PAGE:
1667484461 Burkina Faso excluded from trade deals between US and African

Burkina Faso excluded from trade deals between US and African countries

Faso Dan Fani loincloth made in Burkina Faso. Faso Dan Fani loincloth made in Burkina Faso. SIA KAMBOU / AFP

The United States will exclude Burkina Faso from the trade deal linking the world’s leading power with African countries, the White House announced on Wednesday, October 2, citing the lack of progress in returning to democracy following the two military coups the country since early 2022.

“I made this decision because I realized that the Government of Burkina Faso has not established respect for the rule of law and political pluralism or made continuous progress in establishing respect for the rule of law and political pluralism,” elements contained in the As part of the AGOA program (African Growth Opportunities Act), American President Joe Biden explained in a letter to the American Congress. The exclusion of the West African country will apply from January 1, 2023, the courier said.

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In a statement, US Trade Ambassador Katherine Tai insisted that “Burkina Faso must make the necessary decisions to meet the terms of the deal and return to democracy.” “I will provide Burkina Faso with a clear roadmap for program resumption, and our administration will work with them to make it happen,” Ms. Tai added.

AGOA, founded in 2000 and whose list of beneficiary countries is revised every year, is building economic and trade cooperation with the African continent. It facilitates African exports to the United States to aid economic development.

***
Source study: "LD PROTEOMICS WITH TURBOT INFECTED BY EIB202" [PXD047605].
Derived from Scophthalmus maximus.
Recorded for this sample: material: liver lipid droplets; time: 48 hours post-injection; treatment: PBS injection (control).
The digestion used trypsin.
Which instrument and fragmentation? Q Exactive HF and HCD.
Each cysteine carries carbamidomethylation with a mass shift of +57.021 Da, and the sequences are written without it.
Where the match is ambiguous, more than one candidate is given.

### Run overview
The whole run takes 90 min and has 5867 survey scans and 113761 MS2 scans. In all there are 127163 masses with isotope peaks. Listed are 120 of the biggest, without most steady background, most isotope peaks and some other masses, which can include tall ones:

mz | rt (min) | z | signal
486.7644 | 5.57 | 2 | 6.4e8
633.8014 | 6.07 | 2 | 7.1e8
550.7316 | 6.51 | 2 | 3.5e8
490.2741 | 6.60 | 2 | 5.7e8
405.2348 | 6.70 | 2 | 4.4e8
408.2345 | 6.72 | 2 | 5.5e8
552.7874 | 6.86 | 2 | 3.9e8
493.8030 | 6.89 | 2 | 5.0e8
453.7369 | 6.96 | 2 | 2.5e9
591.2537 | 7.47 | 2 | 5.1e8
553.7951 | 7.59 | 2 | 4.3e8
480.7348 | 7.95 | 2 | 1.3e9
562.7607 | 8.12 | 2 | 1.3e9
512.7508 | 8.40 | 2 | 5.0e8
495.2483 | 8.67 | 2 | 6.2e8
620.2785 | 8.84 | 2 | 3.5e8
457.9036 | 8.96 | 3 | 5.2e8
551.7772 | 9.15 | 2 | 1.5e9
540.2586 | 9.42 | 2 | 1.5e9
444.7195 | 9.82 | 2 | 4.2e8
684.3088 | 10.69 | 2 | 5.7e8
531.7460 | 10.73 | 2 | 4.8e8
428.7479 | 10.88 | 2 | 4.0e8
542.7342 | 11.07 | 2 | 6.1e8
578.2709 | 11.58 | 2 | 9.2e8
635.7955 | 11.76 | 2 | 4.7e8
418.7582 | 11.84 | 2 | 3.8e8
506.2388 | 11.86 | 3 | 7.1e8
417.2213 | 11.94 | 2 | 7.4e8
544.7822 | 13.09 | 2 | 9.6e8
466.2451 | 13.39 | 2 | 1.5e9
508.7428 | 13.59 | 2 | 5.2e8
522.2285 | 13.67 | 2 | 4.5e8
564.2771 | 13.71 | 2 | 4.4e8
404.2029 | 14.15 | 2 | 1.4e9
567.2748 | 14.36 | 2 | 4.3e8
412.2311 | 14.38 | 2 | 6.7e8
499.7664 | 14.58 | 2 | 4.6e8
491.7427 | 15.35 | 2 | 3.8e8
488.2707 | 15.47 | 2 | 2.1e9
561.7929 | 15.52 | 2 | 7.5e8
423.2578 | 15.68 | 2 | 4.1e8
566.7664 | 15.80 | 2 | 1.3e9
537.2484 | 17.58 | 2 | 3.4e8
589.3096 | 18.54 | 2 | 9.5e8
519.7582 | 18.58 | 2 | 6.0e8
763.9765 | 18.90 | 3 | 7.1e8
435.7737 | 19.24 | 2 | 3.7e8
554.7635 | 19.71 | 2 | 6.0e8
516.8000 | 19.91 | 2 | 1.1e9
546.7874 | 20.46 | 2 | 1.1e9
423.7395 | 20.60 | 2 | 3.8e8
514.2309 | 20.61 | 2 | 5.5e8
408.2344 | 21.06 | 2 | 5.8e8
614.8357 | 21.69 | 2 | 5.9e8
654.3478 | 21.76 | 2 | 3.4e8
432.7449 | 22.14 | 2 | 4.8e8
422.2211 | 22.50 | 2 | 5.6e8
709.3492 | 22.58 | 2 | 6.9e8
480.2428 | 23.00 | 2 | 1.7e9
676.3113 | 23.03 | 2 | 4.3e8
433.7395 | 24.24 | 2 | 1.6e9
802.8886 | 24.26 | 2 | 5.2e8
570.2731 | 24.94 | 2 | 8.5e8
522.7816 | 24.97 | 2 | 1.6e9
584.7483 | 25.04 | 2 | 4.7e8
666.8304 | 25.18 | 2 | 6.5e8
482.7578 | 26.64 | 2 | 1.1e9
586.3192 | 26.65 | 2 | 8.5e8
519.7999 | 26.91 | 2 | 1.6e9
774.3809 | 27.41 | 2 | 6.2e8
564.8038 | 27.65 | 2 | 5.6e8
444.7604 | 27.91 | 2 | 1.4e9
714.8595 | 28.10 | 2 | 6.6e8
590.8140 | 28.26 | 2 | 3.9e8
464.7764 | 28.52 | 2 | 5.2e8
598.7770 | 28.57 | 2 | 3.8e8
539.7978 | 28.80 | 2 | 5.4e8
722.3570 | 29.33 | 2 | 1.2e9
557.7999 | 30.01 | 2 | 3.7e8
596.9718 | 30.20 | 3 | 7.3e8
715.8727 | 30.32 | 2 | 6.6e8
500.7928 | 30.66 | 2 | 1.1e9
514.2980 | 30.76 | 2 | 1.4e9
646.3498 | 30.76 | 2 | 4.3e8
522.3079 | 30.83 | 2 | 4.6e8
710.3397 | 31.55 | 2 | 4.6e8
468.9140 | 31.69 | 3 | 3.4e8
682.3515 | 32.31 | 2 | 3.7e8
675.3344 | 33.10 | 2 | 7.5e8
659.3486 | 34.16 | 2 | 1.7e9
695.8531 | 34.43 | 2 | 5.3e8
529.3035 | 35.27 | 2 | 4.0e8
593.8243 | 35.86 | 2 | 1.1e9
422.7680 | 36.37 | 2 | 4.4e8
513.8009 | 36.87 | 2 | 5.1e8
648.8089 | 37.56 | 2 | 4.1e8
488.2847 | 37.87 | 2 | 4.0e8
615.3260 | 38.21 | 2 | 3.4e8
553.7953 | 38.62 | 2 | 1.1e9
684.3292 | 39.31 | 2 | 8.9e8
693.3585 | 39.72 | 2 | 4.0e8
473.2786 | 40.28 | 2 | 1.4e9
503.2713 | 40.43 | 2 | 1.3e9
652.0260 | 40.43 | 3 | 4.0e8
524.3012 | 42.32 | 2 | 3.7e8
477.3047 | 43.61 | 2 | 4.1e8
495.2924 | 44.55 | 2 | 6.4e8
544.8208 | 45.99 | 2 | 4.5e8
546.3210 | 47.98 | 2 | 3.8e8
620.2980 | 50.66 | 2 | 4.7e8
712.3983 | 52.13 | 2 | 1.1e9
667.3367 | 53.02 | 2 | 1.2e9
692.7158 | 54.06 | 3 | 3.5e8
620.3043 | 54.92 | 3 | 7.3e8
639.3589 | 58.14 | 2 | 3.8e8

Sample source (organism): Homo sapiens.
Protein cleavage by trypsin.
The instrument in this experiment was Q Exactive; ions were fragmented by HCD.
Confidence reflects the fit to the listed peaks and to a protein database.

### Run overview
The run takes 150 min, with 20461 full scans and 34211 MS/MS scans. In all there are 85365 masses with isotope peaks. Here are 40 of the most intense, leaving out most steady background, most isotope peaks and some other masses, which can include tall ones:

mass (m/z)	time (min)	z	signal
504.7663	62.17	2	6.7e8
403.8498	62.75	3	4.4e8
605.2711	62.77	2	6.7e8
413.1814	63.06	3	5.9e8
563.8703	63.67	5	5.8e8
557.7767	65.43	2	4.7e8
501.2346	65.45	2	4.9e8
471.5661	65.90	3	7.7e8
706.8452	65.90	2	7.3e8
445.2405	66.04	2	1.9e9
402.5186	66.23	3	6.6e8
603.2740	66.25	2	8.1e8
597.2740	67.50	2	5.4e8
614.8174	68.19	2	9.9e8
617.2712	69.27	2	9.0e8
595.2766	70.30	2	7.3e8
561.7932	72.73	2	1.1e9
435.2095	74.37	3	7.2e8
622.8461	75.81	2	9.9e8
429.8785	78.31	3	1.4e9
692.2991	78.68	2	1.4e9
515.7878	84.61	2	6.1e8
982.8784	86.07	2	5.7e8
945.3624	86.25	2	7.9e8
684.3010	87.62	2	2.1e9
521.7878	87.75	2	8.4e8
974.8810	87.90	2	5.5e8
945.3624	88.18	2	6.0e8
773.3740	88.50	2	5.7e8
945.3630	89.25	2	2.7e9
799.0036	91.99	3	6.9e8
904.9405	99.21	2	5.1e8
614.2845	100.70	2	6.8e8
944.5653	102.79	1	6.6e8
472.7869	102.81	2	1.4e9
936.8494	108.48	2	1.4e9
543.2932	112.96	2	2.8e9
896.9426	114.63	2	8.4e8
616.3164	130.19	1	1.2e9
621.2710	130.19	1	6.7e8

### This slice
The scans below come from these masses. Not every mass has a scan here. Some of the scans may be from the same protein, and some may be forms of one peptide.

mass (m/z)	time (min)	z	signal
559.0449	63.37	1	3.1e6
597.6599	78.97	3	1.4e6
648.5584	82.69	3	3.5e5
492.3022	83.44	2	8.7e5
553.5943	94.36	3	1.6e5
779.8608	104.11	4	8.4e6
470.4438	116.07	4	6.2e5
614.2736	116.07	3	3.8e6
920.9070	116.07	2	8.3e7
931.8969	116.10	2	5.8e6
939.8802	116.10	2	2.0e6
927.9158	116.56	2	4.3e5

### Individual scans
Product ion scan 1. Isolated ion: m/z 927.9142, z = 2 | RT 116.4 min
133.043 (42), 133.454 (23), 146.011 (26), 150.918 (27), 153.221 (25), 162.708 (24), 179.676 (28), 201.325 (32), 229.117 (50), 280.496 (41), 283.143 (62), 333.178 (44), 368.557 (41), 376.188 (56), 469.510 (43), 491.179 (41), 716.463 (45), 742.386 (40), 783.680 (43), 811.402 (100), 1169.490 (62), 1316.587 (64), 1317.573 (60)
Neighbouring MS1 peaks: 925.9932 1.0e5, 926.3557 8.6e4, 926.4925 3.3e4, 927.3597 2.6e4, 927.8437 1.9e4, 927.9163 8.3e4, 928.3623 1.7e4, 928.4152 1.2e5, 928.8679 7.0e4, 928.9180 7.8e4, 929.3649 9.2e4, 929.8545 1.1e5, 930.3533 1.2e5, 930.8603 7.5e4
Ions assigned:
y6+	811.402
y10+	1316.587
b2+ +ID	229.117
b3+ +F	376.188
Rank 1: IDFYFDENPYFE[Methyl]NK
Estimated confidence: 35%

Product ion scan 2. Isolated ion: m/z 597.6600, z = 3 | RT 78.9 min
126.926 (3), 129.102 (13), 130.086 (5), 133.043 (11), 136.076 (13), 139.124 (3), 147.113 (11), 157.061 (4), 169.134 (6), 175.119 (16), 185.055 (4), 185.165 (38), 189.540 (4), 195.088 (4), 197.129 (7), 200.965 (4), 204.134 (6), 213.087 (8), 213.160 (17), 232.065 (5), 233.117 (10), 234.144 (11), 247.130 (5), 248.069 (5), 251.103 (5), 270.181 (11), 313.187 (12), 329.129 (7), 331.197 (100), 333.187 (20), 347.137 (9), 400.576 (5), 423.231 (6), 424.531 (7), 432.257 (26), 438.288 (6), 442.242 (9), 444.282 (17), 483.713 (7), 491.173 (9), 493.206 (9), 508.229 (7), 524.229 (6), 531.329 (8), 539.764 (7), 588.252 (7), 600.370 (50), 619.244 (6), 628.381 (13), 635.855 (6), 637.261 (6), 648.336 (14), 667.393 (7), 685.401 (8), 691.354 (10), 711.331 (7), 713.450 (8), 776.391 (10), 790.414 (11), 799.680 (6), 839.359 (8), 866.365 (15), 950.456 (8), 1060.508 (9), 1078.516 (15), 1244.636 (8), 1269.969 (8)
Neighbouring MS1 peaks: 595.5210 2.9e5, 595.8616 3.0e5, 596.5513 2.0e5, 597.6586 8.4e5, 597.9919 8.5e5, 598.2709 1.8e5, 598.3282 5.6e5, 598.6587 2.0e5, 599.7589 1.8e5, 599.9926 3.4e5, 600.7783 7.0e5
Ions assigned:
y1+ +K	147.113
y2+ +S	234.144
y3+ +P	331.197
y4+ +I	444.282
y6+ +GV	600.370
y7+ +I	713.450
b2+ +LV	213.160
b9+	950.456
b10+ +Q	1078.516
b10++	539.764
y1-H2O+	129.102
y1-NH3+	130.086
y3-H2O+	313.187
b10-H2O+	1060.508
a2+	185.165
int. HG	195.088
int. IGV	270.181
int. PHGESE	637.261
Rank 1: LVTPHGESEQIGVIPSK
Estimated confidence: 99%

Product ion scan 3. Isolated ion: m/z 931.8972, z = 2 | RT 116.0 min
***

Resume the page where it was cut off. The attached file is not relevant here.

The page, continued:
Conditions to be met

Under this agreement, thousands of African products can benefit from import tax reductions, but provided that conditions are met, notably related to human rights, good governance or worker protection.

Earlier this year, the United States excluded three other countries, Ethiopia, Mali and Guinea, from the program, in part because it believed the actions of these three governments went against its principles.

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Burkina Faso has faced increasingly frequent jihadist attacks since 2015, killing thousands and forcing some two million people to flee. Burkina Faso has been rocked by two military coups since the beginning of the year.

On January 24, soldiers led by Lt. Col. Paul-Henri Sandaogo Damiba overthrew President Roch Marc Christian Kaboré, who was accused of negligence in the face of attacks before being deposed by Captain Ibrahim Traoré on September 30.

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The world with AFP